Mossback’s Northwest: When the 'boys in the boat' raced Swinomish paddlers

How a race between rival crews brought Native and UW paddlers closer to the sport — and each other.

Here in the Northwest we know that red cedar is important. Native Americans have used it for millennia in homes, art, tools, baskets and boats. But this wood also had a modern benefit: It helped beat the Nazis and bring people together.

The University of Washington Shell House is a historic wooden structure on the shores of Lake Washington. It is at a fascinating intersection of history. Before the Ship Canal was built, this land in Montlake in the shadow of Husky Stadium was a place where the Duwamish and other native peoples portaged their cedar canoes between Lake Washington, Lake Union and Puget Sound.

It was here that the U.S. Navy built a large hangar during World War I to train their personnel on Navy seaplanes. After the war, it became home to the University of Washington’s crew. It also became the workshop of a brilliant designer of racing shells, George Pocock, an Englishman who came to the Northwest and settled in Seattle to build crew racing shells, and he came up with breakthrough designs that made them faster and cheaper.

His innovation lay in learning what local Indigenous peoples had known for thousands of years: Red cedar was a remarkable material. Native peoples had been using it for canoes — war canoes, or lightweight, durable and maneuverable canoes for fishing or simply getting around. Pocock discovered its virtues while working at Boeing, which was using it as material for seaplane floats. Pocock called red cedar “the wood eternal,” and his wooden racing shells became known as the “Stradivarius” of boats.

The most famous event involving them was the so-called “Boys in the Boat” race, when the Husky crew team went to the Berlin Olympics in 1936 and won the gold medal for rowing, beating the Nazi and Italian teams at Hitler’s big propaganda event. Plucky Northwest boys showing up the Third Reich. Their story became a bestselling book, The Boys in the Boat.

But there was also another interesting, but lesser known, event a few years later: The so-called Great Race of 1941, which pitted that Husky crew against Swinomish tribal canoe racers. The Swinomish tribal leader, Tandy Wilbur, promoted the event to showcase the tribe and improve relations with the white community through a shared culture of boat racing and demonstrating physical prowess. Husky crew races were a huge draw in pre-pro sports Seattle, and the ’36 crew victory had given the sport an even higher profile. Husky crew coach Al Ulbrickson also had ties to the Swinomish: he was a regular visitor to the reservation to fish for some of the biggest King salmon in the Northwest, according to Theresa Trebon, Swinomish nation archivist.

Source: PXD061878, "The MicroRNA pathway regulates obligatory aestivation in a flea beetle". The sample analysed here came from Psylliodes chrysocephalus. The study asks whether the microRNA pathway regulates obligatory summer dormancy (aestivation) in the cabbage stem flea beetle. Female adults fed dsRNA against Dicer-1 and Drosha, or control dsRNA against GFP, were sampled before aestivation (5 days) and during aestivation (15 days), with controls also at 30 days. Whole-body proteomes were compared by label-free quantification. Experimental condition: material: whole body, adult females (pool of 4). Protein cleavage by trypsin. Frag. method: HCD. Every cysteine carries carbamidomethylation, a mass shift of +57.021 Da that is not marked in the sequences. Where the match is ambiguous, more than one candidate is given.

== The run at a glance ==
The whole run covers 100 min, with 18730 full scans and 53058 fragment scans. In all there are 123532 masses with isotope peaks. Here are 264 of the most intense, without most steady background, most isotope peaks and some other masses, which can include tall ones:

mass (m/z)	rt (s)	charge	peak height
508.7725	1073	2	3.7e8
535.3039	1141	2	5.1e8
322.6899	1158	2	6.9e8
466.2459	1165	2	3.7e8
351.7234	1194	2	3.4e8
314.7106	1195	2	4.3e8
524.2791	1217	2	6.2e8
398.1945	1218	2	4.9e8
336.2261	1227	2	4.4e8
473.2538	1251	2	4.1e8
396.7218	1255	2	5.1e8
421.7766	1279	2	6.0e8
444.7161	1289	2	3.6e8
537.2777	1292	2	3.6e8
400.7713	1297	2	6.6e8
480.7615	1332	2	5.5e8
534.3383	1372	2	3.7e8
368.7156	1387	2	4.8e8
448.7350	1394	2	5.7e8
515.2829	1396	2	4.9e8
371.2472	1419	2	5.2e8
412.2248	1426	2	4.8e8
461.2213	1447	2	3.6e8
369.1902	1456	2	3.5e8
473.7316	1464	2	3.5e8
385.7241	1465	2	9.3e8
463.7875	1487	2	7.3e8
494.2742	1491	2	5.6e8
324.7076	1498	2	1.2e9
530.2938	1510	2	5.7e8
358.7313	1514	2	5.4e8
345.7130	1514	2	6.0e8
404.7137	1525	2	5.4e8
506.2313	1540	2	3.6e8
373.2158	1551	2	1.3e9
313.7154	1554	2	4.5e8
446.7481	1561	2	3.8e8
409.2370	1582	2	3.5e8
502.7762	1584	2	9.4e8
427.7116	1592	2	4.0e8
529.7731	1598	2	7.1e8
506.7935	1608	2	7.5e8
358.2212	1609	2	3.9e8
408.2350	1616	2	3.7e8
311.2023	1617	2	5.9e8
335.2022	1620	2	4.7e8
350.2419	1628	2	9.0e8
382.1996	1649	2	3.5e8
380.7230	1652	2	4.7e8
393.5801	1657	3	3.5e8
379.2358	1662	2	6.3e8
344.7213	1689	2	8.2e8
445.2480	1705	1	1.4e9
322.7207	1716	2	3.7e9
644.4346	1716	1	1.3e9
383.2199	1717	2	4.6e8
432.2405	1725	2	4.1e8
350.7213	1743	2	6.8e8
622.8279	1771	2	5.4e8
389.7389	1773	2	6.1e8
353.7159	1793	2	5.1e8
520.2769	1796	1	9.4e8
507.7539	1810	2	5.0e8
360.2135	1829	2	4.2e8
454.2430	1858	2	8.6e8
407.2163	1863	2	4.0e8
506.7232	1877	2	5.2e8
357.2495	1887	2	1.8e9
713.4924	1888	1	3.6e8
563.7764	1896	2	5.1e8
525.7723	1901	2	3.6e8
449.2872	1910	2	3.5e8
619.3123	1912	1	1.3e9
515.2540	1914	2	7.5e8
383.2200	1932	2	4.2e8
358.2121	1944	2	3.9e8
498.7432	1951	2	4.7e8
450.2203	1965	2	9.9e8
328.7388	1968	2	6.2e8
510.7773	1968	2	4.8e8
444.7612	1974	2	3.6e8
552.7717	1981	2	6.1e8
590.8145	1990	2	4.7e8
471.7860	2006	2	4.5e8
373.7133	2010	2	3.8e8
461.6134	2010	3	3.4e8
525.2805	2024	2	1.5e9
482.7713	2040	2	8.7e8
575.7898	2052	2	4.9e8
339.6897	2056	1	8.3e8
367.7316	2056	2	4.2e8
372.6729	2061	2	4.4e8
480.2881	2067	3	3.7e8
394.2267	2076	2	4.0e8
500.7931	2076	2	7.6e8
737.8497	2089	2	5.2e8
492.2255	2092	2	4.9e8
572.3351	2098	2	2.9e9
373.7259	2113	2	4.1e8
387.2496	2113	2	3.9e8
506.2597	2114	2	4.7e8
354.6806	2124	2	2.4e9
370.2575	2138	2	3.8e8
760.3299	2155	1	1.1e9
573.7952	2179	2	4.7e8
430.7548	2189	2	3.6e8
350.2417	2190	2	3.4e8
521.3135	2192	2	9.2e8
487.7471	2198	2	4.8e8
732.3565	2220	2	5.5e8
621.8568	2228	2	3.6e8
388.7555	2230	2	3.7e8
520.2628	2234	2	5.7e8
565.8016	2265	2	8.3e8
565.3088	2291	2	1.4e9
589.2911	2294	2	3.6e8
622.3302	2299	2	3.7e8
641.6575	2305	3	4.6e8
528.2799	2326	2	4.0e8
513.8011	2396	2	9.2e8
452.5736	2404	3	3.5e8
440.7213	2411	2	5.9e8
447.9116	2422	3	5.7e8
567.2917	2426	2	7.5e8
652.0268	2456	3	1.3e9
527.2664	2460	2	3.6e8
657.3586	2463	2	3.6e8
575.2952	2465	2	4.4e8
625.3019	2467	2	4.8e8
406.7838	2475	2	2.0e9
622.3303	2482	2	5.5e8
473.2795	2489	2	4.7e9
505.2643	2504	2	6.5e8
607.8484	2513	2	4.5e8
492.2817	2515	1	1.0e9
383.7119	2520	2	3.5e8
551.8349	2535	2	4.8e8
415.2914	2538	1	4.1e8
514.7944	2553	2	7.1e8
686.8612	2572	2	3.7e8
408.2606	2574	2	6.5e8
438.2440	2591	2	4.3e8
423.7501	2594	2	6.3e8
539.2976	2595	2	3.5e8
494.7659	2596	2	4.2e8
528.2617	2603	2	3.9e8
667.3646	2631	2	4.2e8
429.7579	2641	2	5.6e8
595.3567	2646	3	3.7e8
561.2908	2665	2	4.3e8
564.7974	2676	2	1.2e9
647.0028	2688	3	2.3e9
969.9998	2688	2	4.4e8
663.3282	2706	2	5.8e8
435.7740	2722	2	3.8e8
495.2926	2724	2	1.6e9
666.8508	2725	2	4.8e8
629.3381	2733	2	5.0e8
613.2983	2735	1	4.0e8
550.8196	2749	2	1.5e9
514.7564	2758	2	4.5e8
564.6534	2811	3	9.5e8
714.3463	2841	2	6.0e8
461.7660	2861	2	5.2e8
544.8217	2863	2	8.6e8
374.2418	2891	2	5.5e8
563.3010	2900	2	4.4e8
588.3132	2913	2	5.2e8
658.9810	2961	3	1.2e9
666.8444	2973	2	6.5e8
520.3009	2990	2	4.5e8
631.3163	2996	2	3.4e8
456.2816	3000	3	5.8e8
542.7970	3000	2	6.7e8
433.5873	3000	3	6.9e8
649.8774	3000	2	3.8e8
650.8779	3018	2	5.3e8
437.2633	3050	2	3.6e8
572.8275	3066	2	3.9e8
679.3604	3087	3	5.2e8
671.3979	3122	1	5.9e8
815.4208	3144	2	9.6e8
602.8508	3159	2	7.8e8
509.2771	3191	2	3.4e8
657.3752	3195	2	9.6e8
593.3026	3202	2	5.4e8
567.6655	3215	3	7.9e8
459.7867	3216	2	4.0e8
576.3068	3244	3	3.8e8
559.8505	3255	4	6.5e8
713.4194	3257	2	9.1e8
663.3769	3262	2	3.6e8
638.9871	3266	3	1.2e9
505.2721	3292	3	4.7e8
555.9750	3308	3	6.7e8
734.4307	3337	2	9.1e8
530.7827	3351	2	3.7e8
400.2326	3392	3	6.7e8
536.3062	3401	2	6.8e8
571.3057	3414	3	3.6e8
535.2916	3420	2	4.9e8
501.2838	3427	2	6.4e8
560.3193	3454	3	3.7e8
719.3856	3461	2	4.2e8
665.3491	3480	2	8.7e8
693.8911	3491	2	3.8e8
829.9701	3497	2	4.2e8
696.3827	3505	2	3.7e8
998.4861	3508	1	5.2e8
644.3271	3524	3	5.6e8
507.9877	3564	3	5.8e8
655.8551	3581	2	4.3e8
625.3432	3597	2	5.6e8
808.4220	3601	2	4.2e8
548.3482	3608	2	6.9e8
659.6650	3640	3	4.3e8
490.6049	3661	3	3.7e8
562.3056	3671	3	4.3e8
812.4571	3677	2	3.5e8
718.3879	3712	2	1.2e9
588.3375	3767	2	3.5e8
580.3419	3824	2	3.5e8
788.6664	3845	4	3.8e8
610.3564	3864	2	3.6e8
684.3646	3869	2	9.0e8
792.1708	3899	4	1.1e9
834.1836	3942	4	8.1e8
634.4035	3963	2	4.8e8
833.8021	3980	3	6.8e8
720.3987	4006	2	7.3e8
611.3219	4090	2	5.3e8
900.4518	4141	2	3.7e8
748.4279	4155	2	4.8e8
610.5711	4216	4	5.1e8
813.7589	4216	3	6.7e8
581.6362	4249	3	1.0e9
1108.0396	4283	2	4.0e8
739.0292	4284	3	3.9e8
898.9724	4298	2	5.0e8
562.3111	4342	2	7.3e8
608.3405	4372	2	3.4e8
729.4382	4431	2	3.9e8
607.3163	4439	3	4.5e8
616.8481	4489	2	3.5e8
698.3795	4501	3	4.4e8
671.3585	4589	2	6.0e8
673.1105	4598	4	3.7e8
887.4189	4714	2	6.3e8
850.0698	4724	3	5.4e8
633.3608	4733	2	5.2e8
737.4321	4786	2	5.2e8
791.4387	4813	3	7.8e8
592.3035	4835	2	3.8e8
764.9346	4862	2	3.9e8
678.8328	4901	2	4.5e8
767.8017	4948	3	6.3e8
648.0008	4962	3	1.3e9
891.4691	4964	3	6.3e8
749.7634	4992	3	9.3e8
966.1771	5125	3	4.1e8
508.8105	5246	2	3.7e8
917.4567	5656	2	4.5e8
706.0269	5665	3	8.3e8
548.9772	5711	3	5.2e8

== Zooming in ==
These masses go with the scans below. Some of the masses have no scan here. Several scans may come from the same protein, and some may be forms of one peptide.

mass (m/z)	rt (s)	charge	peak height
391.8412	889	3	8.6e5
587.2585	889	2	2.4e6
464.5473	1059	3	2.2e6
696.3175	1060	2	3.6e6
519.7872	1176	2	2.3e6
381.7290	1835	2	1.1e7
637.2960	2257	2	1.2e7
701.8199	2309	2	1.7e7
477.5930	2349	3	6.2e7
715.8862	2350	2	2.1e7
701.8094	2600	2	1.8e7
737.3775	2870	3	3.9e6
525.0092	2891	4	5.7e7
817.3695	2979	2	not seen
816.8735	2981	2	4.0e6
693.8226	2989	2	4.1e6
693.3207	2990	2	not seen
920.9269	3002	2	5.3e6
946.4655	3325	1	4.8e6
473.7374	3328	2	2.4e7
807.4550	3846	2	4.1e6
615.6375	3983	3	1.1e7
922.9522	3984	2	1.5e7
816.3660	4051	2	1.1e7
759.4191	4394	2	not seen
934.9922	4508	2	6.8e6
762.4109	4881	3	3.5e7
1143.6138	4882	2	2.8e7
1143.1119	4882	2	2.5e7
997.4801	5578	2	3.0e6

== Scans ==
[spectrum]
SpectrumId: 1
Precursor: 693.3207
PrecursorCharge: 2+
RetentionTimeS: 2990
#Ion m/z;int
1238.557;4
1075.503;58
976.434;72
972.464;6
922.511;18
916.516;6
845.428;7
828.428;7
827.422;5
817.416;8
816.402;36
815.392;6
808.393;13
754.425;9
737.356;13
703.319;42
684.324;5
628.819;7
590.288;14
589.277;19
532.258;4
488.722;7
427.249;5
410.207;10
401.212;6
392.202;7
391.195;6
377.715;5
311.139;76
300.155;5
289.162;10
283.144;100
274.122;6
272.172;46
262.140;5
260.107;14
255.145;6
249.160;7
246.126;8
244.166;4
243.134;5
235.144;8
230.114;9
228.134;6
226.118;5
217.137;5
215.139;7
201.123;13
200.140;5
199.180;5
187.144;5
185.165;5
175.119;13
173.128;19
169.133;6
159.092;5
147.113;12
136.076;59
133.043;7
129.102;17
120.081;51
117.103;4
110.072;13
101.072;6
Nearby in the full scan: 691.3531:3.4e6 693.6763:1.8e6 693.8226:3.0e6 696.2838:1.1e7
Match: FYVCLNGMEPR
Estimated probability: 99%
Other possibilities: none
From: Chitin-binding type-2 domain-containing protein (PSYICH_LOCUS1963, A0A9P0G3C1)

Two Swinomish canoes — the Lone Eagle and Susie Q — were each crewed by 11 men and paired against two Husky shells with eight rowers each. The event took place in the slough between the town of La Conner and the Swinomish reservation in Skagit County.

Historian Bruce Miller wrote about the event, noting: “In both Swinomish and mainstream societies, boats and racing were powerful, evocative symbols. For Indians, canoes — with their origins in sacred cedar trees — represented a connection to the land, to the water, and, more generally, to an aboriginal world view. For the mainstream society, the rowers represented the vigor of a community then based in good measure on the primary industries of fishing, farming, and logging and intimately connected with the sea.”

The attending crowd got to see these two cultures side by side. There is a difference of opinion about who “won” the demonstration. Some say the Swinomish; others insist it was the Huskies. Rowers or paddlers? No one really cared. It generated good publicity for the tribe and was an unusual cross-cultural event for the times.

The Shell House still has the space where Pocock had his workshop. It is also home to a recently carved canoe, typical of those used on local rivers and the lake. It is a reproduction of a rare one found buried in the banks of the Green River in the early 1960s. It was a project of the Burke Museum, the Muckleshoot tribe and Nooksack carver George Swanaset Sr. Canoeing and rowing are still a very popular activity here.

The red cedar helped bring two local cultures together, not insignificant in the years before World War II. The landmark Shell House is the perfect shrine to commemorate community confluence.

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About the Authors & Contributors

Knute Berger

Knute Berger

Knute “Mossback” Berger is Crosscut's Editor-at-Large.

Stephen Hegg

Stephen Hegg

Stephen is formerly a senior video producer at Crosscut and KCTS 9. He specialized in arts and culture.